These feel like somewhat turbulent times. Daily reports of shootings, bombings, and massacres fill the news, making us wonder if this world is going to hell in a hand basket, as Mama would have said. It seems we live in a violent world now, a world more violent than perhaps even a world war, simply because although there are no huge battles like there were in the wars, daily skirmishes spread out from small communities in rural areas to large cities. And then on top of it, we have people who are killed simply because of who or what they are. We call these martyrs; they died because they were Muslim, or LGBT, or African-American, Hispanic, or any of a number of designations.
Today we commemorate the martyrs of Uganda in 1886, 45 young men, 23 Anglicans and 22 Roman Catholics. The young men were pages at the court of King Mwanga. King Mwganga's father, Mutesa, had allowed Christian priests to preach to members of the members of the court, and so the pages were exposed to this new religion. When Mwanga gained the throne, it was obvious that these converts owed greater loyalty to God than to the king. When the young pages refused to have sexual relations with the king, he ordered them to be punished. Many believe that the pages refused to participate in homosexuality, but I think it was as much a show of the king's power, much like rape of women and children in local battles that are still common in some parts of the world today. On the journey from the king's court to their execution site they sang hymns and praised God. They demonstrated their Christianity, and, one many converts despite the danger of being Christian in a country ruled by a person who felt himself to be the law and above the law. The pages were rolled in lengths of cloth and thrown, still alive, on burning pyres. Not a pleasant death by any means.
Sometimes we use the word martyr so easily these days. I'm not referring to religious groups and others on buses that are blown up by rival religious groups, or innocent people whose lives are shattered when a specific group targets them for just being in a public place. No, the way I was referring to martyr has a much narrower meaning -- the way many people today refer to themselves as martyrs because their religious beliefs are not the law of the land, or where their beliefs meet opposition rather than immediate acceptance. Maybe it feels like martyrdom to them; however, it would be hard to place a disagreement of beliefs that never reaches a level of physical violence with being tossed onto burning pyres while alive because a person professes a certain religion.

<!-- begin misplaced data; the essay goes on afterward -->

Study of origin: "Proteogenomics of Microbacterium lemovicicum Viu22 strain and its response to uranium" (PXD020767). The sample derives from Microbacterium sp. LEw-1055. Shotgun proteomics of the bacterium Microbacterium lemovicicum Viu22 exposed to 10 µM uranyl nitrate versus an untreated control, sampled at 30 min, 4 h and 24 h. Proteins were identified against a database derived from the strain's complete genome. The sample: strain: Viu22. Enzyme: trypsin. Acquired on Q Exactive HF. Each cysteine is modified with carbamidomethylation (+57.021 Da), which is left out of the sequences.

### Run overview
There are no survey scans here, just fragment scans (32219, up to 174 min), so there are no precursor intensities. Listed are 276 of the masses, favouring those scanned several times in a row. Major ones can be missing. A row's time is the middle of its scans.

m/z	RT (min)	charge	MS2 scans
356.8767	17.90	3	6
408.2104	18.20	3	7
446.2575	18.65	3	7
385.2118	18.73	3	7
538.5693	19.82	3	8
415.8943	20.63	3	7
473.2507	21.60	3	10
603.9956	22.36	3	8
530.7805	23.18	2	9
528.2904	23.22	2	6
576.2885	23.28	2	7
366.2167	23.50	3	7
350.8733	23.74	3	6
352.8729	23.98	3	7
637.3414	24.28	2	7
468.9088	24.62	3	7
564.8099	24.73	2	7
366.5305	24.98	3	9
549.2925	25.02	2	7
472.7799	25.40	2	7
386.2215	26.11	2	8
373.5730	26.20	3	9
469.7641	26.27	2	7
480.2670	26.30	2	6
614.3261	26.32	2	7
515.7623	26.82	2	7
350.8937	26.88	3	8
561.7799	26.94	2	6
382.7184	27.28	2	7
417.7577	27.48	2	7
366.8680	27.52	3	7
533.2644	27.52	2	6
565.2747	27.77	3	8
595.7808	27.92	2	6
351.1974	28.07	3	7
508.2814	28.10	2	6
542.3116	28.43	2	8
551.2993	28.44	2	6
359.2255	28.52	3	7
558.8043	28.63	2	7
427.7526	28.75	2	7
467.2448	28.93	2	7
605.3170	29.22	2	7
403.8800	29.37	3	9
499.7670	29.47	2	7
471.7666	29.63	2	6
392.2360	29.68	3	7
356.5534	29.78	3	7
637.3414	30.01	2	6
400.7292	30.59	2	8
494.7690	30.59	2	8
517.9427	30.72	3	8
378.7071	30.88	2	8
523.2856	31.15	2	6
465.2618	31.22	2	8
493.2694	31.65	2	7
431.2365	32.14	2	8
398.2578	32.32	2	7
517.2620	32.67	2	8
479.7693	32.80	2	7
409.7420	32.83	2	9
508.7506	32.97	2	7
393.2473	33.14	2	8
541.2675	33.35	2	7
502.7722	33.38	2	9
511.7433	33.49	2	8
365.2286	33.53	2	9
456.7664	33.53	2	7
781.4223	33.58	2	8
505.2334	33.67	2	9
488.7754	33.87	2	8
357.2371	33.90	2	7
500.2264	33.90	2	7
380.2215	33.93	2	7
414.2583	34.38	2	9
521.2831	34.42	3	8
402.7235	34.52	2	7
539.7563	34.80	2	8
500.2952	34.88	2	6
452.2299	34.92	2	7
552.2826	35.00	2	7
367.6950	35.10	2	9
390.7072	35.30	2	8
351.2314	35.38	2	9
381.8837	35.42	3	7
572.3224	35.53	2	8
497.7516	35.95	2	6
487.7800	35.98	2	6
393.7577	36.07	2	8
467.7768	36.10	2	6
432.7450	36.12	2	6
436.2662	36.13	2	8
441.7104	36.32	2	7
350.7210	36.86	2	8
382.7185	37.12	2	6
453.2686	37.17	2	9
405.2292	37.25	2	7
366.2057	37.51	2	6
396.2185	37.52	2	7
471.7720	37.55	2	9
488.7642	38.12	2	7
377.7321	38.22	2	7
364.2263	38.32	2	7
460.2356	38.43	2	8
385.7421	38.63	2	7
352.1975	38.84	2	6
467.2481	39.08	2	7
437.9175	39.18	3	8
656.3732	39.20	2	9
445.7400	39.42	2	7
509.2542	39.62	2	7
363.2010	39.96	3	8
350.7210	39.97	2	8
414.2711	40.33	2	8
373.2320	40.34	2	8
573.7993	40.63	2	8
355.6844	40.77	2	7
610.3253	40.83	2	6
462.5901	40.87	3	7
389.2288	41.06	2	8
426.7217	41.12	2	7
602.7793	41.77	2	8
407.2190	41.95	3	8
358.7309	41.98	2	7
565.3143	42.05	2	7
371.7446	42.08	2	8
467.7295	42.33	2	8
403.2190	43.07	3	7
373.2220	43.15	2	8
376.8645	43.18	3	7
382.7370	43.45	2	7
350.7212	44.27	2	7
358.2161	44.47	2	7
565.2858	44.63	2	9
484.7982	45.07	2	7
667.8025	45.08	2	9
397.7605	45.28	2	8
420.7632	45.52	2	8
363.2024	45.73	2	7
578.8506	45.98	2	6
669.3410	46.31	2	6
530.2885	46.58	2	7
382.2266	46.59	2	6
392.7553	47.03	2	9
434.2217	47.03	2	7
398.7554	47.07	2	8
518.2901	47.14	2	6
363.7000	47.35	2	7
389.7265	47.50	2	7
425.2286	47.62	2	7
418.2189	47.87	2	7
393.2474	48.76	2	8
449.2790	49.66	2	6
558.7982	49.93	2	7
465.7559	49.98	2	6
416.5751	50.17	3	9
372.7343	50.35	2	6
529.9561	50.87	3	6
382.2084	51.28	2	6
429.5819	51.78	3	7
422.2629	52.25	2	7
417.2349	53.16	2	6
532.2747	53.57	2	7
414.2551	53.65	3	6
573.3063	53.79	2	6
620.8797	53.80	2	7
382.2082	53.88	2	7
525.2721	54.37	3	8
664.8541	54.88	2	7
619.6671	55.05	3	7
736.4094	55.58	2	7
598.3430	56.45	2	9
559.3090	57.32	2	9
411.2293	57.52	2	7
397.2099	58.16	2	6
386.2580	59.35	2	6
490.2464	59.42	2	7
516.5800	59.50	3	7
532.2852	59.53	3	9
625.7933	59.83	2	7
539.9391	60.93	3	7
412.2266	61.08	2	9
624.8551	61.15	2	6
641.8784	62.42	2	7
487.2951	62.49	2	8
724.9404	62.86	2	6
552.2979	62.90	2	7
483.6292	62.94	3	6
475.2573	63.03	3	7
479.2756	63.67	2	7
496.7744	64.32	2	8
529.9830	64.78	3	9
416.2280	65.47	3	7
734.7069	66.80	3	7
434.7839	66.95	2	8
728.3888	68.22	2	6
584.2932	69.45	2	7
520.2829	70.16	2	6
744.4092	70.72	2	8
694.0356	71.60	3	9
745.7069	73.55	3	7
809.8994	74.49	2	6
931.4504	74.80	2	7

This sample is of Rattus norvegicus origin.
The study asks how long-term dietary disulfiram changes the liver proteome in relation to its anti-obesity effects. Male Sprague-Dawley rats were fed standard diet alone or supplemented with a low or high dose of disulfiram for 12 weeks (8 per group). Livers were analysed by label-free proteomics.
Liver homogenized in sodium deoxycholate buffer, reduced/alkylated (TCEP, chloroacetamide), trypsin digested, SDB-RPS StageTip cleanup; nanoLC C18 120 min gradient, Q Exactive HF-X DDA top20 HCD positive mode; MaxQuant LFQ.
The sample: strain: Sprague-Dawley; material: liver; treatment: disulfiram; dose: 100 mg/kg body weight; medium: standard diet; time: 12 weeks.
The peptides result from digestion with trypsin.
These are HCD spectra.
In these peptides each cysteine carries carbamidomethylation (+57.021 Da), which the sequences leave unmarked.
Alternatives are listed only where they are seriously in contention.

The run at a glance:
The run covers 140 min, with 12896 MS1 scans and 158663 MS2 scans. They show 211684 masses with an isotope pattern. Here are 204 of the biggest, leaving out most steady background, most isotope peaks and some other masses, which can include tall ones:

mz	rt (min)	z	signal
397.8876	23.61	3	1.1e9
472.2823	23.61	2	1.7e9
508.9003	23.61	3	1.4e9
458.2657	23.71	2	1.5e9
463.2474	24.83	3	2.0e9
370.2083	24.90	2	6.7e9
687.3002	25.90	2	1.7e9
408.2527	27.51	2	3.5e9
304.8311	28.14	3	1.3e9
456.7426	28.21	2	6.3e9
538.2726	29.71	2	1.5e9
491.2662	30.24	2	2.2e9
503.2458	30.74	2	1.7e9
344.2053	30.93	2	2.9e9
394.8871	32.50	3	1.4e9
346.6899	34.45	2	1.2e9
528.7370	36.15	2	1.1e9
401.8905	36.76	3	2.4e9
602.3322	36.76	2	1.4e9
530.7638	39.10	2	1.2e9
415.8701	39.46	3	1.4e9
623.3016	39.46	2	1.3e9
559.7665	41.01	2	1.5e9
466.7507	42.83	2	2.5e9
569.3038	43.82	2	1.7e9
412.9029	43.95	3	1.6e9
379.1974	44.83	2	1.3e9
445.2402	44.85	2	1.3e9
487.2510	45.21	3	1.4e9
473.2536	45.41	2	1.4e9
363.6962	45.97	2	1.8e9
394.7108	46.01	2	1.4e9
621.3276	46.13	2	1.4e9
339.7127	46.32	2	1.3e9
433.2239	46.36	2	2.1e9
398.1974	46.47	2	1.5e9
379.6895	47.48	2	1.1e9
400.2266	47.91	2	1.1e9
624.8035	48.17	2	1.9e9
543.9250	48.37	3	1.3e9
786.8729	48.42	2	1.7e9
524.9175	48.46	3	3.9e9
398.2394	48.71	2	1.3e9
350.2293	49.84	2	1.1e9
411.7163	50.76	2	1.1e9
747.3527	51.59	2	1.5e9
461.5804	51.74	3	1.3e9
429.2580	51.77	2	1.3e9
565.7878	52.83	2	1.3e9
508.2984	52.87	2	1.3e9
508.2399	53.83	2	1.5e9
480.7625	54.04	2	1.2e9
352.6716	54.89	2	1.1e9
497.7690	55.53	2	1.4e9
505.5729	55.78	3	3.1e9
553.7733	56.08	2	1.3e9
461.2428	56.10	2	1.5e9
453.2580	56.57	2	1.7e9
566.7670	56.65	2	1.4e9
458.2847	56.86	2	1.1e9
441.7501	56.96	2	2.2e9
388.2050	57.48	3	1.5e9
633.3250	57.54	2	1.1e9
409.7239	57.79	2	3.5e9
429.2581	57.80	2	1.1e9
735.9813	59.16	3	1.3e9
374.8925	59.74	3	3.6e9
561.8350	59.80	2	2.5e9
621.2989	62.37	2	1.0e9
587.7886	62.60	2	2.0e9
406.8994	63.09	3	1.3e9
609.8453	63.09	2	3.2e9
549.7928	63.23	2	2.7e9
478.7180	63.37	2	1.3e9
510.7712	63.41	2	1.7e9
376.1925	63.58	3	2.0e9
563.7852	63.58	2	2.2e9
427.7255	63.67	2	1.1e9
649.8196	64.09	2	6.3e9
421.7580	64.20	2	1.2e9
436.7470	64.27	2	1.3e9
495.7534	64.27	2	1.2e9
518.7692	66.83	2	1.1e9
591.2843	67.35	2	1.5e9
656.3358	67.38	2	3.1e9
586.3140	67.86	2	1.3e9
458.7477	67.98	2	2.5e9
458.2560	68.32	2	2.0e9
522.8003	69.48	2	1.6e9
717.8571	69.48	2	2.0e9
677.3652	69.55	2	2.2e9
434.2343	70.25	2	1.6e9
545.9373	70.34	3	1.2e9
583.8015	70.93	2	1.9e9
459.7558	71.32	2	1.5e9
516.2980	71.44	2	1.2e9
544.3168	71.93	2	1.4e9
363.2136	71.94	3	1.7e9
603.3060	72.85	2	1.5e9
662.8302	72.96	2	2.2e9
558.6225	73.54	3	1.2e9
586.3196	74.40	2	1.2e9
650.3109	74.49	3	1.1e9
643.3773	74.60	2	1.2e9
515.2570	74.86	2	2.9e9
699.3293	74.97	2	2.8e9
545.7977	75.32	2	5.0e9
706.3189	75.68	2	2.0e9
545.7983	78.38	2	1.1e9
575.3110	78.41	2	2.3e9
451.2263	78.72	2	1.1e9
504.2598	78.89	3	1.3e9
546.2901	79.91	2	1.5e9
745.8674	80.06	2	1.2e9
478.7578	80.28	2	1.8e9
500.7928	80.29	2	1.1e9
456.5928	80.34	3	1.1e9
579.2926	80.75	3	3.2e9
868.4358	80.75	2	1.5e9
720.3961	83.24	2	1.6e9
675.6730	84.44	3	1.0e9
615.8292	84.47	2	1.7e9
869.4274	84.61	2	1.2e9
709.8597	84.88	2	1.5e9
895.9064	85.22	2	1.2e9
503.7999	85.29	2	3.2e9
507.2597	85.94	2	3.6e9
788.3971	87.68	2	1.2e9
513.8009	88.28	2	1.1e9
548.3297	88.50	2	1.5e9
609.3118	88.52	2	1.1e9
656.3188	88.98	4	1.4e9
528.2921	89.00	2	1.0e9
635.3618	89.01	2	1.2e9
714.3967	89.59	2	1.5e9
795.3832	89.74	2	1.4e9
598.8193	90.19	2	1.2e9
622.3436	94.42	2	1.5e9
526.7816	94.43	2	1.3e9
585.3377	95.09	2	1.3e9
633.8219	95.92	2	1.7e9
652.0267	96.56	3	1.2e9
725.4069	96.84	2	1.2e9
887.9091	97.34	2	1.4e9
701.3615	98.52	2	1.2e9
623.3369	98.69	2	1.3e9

One of the martyrs of Uganda was a 14- or 15-year-old boy named Kizito. He was the youngest of the martyrs and Kizito is the only name we have for him or even if that is his real name. Americans probably never heard of them, but for many years Kizito was a very popular name in that part of Africa. I wonder about the children who die on our streets, even ones who are in their own homes and sometimes their own beds and who are slain by stray bullets because somebody felt that somebody else disrespected them. Aren't these little ones martyrs to a society where violence is increasingly becoming a way of life? Often violence is the result of frustration, anxiety, and anger that the world is so unbalanced in so many ways. Then there are those who are perceived to be threats and who are victims of hate crimes, from mock lynchings to vile painted messages to desecrated places of worship and cemeteries. These aren't new things; they're as old as the hills but are nonetheless still shocking that they have happened here, in a place touted as the "...Land of the free, and the home of the brave."
Our fallen veterans are returned home in flag draped coffins, are not they martyrs in a sense? Granted, they volunteered to go, but they believed in our country and they believed in the right of all to live in safety. So they went and, like a former next-door neighbor of mine, came home from Afghanistan in one of those flag draped boxes. I think of him as a martyr because he did what he felt was his duty in a hostile environment and knowing that there were always risks of maiming or death. So how do we treat those who return alive but damaged from tours of duty that place them in harm's way? Do we respect them? Or do we just insist they "get on with life" as if they hadn't been witnesses (and sometimes participants) in things most of us wouldn't even watch on television. I wonder -- is there a category for living martyrs?
This week I will be thinking about true martyrs -- people that honestly suffered and quite often died for something they believed in that was greater than themselves. I believe that I should consider true martyrs and the witness that they bear, especially like those in Uganda whose martyrdoms bore great fruit in terms of converts. I think that's something I need to consider much more deeply -- and pray to have their strength in times of greatest trial.
Originally published at Speaking to the Soul on Episcopal Café Saturday, June 3, 2017.